Heybrook Lookout is one of the most unique places to spend a night in the state. Who wouldn’t want to stay atop a lookout tower? Now, there are a number of fire lookouts you can get to around Seattle, but most of them are first-come-first-serve, and with how popular they are, you might very well have to get lucky.
Heybrook is a rare gem as it is bookable through recreation.gov ahead of time, and you get keys and private access to the top floor away from dayhikers!
My girlfriend and I stayed overnight at the lookout (with a prior booking), and hiked in at around 8PM on a weekday. We bumped into the last of the departing dayhikers as the sun set.
By the time we reached the lookout we had the whole place to ourselves! The hike was definitely a little bit more exhausting than I expected, since most of the climb was in the first half mile of the hike, and is basically just a continuous climb with a full pack.
The lookout was very clean, and came with a lot of amenities, like a radio, heater, and stove! The furniture provided almost feels like what you would find in a cabin, and you can get very comfortable here, far more comfortable than other lookouts I’ve been. The toilet is at the bottom of the lookout, though, so it is a pretty long trip getting down there at night.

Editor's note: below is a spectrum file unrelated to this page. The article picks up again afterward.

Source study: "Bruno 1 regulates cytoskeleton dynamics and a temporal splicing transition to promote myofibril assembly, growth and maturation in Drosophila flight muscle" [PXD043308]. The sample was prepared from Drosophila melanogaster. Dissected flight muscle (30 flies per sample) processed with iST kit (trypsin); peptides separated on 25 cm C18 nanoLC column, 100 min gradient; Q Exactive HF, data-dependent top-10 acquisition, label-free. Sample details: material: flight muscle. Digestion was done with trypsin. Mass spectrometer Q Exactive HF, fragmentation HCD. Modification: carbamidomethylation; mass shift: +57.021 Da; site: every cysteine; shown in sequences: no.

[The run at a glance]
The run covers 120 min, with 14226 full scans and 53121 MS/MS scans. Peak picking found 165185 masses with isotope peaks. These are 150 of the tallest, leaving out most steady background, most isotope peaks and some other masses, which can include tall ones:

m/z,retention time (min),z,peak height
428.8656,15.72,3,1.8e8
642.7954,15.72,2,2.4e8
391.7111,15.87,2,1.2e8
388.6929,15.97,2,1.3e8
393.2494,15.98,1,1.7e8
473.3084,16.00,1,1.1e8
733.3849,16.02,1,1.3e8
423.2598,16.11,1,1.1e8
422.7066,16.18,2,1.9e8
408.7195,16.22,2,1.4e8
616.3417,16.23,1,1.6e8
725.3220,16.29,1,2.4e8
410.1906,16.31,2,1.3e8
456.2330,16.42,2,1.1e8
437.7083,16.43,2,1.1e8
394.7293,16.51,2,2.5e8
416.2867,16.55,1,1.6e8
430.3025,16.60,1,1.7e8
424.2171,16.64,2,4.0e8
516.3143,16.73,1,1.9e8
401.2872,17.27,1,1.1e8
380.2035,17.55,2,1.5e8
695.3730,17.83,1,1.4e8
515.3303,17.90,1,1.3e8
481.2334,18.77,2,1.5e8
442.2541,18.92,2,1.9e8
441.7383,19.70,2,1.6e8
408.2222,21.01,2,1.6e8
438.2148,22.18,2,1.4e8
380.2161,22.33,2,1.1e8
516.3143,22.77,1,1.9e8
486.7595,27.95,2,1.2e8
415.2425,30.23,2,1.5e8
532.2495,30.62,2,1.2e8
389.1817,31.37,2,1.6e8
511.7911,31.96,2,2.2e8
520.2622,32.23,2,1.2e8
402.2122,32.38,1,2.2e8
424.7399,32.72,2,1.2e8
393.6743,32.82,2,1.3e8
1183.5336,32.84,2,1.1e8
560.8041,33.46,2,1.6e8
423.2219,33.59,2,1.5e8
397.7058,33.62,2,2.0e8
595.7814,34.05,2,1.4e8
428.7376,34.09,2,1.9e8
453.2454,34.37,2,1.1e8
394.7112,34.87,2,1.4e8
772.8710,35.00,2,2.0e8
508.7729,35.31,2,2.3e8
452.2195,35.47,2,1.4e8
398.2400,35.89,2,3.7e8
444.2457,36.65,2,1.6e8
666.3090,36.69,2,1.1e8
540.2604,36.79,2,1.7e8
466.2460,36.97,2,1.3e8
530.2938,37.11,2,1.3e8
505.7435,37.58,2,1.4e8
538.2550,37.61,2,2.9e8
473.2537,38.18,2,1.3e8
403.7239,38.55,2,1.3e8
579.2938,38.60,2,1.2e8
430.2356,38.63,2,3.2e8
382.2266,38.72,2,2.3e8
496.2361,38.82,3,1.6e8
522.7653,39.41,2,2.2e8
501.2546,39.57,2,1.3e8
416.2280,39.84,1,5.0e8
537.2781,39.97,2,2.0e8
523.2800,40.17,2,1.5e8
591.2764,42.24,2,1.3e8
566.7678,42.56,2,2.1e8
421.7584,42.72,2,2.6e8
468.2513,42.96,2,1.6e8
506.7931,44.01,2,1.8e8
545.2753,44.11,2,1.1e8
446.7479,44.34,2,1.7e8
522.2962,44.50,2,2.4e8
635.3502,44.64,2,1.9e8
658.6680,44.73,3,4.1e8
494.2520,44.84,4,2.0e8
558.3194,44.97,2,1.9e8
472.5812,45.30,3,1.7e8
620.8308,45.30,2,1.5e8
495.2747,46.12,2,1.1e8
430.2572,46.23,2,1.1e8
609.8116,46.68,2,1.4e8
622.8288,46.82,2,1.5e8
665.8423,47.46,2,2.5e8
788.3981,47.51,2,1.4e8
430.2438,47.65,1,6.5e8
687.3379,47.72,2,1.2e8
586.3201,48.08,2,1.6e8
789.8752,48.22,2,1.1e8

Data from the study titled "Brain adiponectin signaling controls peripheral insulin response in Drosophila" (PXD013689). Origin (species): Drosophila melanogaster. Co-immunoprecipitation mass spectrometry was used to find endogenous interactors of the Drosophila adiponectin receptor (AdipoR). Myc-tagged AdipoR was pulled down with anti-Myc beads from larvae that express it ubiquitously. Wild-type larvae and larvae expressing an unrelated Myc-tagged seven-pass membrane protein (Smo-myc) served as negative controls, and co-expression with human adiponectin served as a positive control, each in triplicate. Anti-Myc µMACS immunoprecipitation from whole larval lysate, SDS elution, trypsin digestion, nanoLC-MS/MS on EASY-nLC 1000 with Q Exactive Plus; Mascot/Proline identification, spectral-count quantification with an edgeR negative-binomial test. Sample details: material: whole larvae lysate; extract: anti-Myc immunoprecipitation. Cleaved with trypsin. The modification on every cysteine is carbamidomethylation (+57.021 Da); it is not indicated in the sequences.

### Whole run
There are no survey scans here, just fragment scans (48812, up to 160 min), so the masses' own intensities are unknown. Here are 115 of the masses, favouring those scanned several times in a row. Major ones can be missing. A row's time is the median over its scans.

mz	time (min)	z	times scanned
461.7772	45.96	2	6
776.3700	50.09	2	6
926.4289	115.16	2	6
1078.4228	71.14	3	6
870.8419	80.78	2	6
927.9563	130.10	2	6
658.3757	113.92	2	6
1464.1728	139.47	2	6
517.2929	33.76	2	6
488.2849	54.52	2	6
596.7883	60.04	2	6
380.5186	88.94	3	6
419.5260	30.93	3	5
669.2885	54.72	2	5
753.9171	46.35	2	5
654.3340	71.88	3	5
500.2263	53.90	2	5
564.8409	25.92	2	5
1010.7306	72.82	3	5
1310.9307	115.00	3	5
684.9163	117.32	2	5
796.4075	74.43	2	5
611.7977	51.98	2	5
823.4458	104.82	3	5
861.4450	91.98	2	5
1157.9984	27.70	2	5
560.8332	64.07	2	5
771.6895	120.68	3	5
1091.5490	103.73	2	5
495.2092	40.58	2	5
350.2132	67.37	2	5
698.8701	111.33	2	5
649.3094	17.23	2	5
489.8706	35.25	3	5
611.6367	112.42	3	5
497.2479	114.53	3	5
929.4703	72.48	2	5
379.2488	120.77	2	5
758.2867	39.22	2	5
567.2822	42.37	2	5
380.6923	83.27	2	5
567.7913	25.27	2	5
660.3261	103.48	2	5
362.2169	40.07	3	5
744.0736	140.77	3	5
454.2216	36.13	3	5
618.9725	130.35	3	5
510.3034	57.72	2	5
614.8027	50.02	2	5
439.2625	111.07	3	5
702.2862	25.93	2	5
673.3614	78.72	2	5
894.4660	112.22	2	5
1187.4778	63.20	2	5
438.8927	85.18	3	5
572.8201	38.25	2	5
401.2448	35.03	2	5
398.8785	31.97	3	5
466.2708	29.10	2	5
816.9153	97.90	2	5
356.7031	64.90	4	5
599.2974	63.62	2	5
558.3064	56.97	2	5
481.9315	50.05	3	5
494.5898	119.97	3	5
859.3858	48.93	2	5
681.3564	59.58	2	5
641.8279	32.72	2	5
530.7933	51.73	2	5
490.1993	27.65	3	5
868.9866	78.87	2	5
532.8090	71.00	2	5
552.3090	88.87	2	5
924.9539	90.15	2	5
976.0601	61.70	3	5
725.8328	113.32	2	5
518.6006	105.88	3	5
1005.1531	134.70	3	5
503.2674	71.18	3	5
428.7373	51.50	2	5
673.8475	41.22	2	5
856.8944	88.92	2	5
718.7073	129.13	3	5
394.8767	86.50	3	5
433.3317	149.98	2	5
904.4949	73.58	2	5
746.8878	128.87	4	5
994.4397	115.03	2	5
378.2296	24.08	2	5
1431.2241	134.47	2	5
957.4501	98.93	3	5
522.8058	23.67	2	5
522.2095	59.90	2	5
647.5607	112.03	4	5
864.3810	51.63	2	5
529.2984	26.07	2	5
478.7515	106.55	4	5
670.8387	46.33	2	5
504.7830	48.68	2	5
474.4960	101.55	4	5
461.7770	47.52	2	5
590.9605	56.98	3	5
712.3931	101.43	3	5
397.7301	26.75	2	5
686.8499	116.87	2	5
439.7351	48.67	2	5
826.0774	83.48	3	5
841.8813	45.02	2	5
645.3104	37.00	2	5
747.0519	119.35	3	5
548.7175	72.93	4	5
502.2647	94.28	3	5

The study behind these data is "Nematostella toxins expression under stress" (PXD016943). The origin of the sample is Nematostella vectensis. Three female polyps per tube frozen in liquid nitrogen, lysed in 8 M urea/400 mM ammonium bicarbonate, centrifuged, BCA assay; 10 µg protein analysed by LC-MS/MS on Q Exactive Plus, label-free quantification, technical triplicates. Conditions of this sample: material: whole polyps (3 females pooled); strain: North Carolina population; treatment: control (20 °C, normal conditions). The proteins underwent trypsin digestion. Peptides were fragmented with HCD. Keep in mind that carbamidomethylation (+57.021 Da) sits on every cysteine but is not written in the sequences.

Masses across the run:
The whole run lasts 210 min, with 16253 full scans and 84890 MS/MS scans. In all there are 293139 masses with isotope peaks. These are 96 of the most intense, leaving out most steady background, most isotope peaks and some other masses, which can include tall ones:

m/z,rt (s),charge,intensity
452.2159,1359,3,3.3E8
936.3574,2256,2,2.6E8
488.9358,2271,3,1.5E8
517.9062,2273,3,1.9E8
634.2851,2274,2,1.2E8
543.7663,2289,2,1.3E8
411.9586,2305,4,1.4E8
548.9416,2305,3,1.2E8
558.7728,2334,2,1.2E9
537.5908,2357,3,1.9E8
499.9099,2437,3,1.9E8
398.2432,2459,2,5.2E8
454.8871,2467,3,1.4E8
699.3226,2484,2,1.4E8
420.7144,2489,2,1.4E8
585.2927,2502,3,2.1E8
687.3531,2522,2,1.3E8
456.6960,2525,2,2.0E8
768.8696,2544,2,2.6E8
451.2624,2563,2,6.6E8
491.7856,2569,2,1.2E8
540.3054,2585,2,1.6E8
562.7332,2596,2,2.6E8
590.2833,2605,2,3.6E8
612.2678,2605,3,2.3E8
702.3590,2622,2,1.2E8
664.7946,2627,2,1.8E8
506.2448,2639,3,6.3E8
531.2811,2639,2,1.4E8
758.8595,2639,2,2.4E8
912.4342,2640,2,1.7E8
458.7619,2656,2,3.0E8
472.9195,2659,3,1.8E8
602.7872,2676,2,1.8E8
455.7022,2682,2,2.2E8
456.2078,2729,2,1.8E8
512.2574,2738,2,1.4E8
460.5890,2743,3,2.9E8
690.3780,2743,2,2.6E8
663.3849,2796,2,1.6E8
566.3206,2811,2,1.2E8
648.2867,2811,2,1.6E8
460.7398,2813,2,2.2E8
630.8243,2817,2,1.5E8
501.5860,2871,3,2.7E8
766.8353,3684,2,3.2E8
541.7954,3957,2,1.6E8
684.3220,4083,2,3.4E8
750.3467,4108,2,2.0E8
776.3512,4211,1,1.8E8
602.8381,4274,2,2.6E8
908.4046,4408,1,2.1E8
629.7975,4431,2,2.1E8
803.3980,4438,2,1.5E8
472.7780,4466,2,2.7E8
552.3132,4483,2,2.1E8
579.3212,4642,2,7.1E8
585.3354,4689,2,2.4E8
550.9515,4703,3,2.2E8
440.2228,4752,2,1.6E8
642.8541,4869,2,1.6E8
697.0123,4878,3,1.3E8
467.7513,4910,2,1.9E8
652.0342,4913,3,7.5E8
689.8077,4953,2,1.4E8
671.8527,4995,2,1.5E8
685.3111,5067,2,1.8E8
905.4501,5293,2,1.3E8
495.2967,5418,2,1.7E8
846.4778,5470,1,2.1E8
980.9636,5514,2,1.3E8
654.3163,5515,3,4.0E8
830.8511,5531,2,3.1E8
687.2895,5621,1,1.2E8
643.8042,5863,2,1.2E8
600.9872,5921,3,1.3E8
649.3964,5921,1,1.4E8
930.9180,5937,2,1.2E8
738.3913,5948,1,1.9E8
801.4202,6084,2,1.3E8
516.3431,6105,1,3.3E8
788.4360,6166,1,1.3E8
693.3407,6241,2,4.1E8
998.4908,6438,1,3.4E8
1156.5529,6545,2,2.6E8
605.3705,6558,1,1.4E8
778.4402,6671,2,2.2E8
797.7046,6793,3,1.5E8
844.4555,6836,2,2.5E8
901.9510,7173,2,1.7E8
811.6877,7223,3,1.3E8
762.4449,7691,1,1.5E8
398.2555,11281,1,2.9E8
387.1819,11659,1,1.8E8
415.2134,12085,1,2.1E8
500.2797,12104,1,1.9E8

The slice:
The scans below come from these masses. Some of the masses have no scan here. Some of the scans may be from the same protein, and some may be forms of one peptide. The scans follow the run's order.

Surprisingly there is reception near the tower too. We had fun signing the logbook and taking photos at night, and hiked out first thing next morning before the crowd came in. The logbook is especially worth a read! Lots of really fun messages in there.
Anyone can hike to the lookout without a reservation, but you need one to stay there overnight, and to get to the top floor. Spots are booked months in advance, so (very) advance bookings are required, and cancellations do happen!
Although staying there overnight is the best way to experience this magical place, day hiking there is a pretty quick hike and there is a large parking lot at the trailhead.
Mid to late summer is the best time to go. The trail is snow covered before mid-july which makes traverse difficult. Snow was still present on the ridge in many places when we went in mid-July.
The trailhead is located on US 2, just past Index. There is a sign at the gravel parking area for the lookout. If you headed there overnight, it is a good idea to get there an hour or two earlier than you plan to, as you need to visit the Skykomish ranger station to pick up your keys. So coming from Seattle, you will need to drive further along US 2 than the trailhead to get the keys, and then backtrack 20 minutes to get to the trail again.
You will receive a detailed email with what to bring, but we brought the usual essentials:
The lookout has mattresses, lighting, and heating provided, so you don’t need to worry too much about it.